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Fluid Management Programs May Bring New Opportunities to Independents

— By Alyce Lomax As printed in the November 1999 issue of Lubricants World
Fluid management programs are increasingly touted as cost-cutting tactics. Corporations can streamline operations and save money and resources as they outsource many of the burdensome details of day-to-day operations to a "fluid manager." Firms offering fluid management services possess the resources and expertise to deftly manage the workflow in chemical-heavy businesses, assessing where costs can be slashed and efficiency increased.

In addition to their cost-cutting role, fluid managers fulfill other functions. They provide information management, in-depth familiarity with products, and assistance with regulatory compliance. These benefits and more are provided in a single-supplier relationship, cutting reams of paperwork and red tape.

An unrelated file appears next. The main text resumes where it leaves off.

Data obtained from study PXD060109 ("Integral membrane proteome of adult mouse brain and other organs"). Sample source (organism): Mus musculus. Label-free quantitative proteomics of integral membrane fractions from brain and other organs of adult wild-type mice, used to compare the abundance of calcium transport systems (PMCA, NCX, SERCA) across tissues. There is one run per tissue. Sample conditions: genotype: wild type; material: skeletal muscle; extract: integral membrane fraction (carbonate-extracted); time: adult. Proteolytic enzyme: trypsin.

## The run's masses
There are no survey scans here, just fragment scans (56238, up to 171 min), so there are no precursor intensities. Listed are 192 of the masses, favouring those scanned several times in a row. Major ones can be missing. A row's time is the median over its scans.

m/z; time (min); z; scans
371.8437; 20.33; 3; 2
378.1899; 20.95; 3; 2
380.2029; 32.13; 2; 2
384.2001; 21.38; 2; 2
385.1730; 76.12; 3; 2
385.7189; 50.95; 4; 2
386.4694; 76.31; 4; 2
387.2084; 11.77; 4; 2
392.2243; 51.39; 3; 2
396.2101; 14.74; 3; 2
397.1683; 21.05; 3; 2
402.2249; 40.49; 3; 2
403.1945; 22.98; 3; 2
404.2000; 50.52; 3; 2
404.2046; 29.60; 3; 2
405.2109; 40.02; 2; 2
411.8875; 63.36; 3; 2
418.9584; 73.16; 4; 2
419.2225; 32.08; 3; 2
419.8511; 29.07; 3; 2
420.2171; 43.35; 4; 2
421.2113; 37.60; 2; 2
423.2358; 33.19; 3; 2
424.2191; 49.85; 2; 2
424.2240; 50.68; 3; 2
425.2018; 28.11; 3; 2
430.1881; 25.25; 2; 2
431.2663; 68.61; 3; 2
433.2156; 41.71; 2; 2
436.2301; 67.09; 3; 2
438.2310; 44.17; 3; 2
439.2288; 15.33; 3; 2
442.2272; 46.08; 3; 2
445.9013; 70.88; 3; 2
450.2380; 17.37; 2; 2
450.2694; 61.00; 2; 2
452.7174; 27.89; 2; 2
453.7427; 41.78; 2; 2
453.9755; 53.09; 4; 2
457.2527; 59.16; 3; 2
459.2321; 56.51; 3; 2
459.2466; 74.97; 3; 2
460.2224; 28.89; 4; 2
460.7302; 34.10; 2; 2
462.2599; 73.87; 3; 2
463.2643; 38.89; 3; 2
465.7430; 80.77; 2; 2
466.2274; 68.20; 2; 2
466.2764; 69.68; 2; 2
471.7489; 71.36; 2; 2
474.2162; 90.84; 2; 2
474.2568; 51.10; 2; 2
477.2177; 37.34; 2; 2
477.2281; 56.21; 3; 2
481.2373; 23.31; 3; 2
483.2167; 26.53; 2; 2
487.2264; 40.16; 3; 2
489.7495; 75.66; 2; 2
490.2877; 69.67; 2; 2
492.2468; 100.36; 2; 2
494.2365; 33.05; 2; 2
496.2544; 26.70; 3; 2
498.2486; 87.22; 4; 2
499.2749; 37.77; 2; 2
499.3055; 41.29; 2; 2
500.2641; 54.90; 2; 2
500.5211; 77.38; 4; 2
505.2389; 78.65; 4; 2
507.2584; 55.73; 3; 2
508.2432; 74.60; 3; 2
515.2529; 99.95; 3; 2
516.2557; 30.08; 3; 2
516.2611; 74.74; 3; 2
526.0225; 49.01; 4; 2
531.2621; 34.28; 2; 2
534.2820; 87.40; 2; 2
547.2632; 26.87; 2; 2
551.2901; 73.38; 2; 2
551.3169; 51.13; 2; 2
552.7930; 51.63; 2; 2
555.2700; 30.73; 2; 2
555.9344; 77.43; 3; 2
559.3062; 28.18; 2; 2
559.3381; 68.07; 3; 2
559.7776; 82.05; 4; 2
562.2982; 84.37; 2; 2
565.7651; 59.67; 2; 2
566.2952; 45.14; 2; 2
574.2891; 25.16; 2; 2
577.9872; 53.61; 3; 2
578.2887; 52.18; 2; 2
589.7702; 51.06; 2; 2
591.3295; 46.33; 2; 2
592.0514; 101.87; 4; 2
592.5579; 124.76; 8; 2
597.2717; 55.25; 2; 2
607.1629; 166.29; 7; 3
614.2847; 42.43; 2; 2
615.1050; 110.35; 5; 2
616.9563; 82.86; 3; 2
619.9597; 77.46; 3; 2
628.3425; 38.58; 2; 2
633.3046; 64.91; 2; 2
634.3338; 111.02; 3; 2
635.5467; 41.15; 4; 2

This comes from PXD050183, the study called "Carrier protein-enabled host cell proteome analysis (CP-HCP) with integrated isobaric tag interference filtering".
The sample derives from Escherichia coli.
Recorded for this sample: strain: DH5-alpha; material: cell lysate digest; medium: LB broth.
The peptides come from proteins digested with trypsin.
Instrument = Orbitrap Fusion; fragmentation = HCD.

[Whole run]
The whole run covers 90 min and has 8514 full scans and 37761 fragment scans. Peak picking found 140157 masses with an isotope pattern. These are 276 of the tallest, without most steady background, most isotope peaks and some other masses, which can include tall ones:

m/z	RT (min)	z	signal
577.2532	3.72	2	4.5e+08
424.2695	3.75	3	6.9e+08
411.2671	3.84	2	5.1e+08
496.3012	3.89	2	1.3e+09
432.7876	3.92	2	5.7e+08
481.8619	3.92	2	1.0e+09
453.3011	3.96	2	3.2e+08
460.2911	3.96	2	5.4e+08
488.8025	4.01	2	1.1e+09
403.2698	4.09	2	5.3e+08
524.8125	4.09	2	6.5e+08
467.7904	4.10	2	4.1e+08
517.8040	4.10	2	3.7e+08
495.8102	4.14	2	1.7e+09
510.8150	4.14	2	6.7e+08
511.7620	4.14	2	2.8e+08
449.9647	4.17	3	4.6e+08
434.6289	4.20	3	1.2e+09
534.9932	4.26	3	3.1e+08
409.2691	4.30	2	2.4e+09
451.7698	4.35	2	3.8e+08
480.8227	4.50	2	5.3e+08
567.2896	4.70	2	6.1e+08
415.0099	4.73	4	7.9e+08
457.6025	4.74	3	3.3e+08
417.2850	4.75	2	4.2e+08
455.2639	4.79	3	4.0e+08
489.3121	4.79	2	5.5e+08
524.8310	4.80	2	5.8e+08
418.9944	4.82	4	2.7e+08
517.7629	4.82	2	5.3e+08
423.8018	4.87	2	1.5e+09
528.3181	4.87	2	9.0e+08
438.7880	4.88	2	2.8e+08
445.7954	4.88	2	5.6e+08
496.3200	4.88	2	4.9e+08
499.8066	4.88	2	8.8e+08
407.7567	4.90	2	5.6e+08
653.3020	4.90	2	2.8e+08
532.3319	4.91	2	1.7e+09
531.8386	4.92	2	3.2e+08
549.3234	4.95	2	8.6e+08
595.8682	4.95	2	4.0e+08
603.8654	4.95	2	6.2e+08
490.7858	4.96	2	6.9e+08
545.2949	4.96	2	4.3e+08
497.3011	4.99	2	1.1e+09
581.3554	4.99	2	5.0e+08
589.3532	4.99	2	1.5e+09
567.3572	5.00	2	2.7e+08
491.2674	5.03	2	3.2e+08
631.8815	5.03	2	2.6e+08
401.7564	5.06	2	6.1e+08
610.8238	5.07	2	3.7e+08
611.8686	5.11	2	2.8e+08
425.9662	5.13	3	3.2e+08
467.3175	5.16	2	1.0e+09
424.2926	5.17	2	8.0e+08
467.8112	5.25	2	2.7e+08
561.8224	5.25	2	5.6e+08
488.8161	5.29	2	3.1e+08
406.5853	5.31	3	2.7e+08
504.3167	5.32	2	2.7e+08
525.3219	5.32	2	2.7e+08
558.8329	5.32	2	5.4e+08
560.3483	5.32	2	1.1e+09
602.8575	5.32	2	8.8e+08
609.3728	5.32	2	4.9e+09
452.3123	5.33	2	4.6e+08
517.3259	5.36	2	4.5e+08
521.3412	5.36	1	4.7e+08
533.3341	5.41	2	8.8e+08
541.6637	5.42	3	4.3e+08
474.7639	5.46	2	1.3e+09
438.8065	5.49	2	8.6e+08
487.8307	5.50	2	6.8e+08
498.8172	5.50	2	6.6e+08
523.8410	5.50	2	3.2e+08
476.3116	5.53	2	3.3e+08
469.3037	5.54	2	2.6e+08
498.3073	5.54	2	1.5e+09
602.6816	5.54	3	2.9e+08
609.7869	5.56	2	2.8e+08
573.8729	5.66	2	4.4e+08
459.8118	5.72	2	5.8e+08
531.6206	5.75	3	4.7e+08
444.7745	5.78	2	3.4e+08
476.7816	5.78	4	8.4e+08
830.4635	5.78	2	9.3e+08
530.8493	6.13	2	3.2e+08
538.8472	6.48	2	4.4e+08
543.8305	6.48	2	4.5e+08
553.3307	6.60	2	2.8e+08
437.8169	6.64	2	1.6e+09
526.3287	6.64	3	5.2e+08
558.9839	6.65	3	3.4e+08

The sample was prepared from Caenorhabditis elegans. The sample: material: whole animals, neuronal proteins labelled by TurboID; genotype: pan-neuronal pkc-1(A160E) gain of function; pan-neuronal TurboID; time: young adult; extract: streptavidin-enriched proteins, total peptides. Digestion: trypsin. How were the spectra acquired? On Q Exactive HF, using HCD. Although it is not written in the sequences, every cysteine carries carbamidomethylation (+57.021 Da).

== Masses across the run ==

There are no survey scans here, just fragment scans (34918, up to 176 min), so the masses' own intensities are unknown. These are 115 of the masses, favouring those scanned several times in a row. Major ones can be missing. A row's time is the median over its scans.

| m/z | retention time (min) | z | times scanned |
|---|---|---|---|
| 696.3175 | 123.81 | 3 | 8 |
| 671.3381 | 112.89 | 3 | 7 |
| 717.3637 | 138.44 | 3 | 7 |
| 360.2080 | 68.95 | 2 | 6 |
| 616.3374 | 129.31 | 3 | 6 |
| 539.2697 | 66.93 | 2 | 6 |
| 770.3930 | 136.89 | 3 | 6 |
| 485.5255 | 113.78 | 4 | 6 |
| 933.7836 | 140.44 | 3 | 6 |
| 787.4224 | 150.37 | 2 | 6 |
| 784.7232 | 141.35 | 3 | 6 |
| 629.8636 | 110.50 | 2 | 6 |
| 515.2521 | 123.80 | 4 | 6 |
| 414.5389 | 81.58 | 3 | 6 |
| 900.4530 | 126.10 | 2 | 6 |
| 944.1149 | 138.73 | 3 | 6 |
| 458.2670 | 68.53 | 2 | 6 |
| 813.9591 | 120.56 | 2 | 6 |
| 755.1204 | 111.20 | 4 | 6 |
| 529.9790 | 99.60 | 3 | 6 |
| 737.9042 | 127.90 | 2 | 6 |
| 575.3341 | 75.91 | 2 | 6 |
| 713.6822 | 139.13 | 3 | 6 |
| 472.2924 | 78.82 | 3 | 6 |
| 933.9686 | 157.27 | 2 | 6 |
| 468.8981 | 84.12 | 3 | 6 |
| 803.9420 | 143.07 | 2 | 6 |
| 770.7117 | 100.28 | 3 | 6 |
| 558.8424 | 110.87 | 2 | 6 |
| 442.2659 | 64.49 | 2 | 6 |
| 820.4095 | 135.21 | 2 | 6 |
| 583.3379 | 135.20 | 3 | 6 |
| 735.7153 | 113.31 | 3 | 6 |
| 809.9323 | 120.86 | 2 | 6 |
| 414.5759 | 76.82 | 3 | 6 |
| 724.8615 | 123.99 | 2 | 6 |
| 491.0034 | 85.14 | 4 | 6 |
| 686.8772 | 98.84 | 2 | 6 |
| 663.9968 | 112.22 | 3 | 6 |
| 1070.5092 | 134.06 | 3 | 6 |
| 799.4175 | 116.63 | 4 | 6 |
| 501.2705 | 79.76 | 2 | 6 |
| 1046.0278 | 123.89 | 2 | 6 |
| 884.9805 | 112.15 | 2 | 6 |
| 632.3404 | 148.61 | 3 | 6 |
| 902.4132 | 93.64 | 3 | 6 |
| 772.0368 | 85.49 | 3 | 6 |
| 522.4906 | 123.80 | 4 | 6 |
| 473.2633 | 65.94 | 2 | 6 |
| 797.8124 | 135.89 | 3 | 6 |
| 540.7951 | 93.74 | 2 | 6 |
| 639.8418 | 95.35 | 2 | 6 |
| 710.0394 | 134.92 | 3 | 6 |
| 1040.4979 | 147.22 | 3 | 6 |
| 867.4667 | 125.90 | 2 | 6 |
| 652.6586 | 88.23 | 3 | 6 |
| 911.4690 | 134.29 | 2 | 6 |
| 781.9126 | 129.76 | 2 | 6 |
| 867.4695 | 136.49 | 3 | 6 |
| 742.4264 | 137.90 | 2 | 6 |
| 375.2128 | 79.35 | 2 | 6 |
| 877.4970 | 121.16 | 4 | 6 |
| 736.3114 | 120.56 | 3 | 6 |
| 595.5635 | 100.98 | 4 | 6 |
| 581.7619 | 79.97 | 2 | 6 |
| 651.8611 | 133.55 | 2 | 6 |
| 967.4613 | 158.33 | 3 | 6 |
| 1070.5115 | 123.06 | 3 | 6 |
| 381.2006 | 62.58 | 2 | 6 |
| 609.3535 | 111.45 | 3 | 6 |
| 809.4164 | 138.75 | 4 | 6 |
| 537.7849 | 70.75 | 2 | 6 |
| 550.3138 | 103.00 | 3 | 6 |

However, some small independent lube manufacturers see the fluid management trend as a threat to economic viability, whittling away at the market. Fluid management supporters believe otherwise, contending that these programs provide an important economic service to companies, and also present independents with a unique opportunity to supply the fluid management set and open up new sources of revenue. Compoundings examined the views of fluid management proponents in an attempt to throw some light on what could be a controversial subject among ILMA members.

From Cost-Cutting Tactic to Strategic Move
At ILMA's Mid-Year Meeting, Thaddeus Fortin, president of Haas Corporation, addressed the Industrial Lubricants Session as a provider of fluid management services, justifying its premise to his audience of independents.

Outsourcing, Fortin noted, has become a popular practice in the last decade. He described it as "the most widely talked about and implemented management tool of the nineties." He said that over ninety percent of U.S. companies spend a total of over $100 billion dollars annually to outsource functions inherent to their businesses.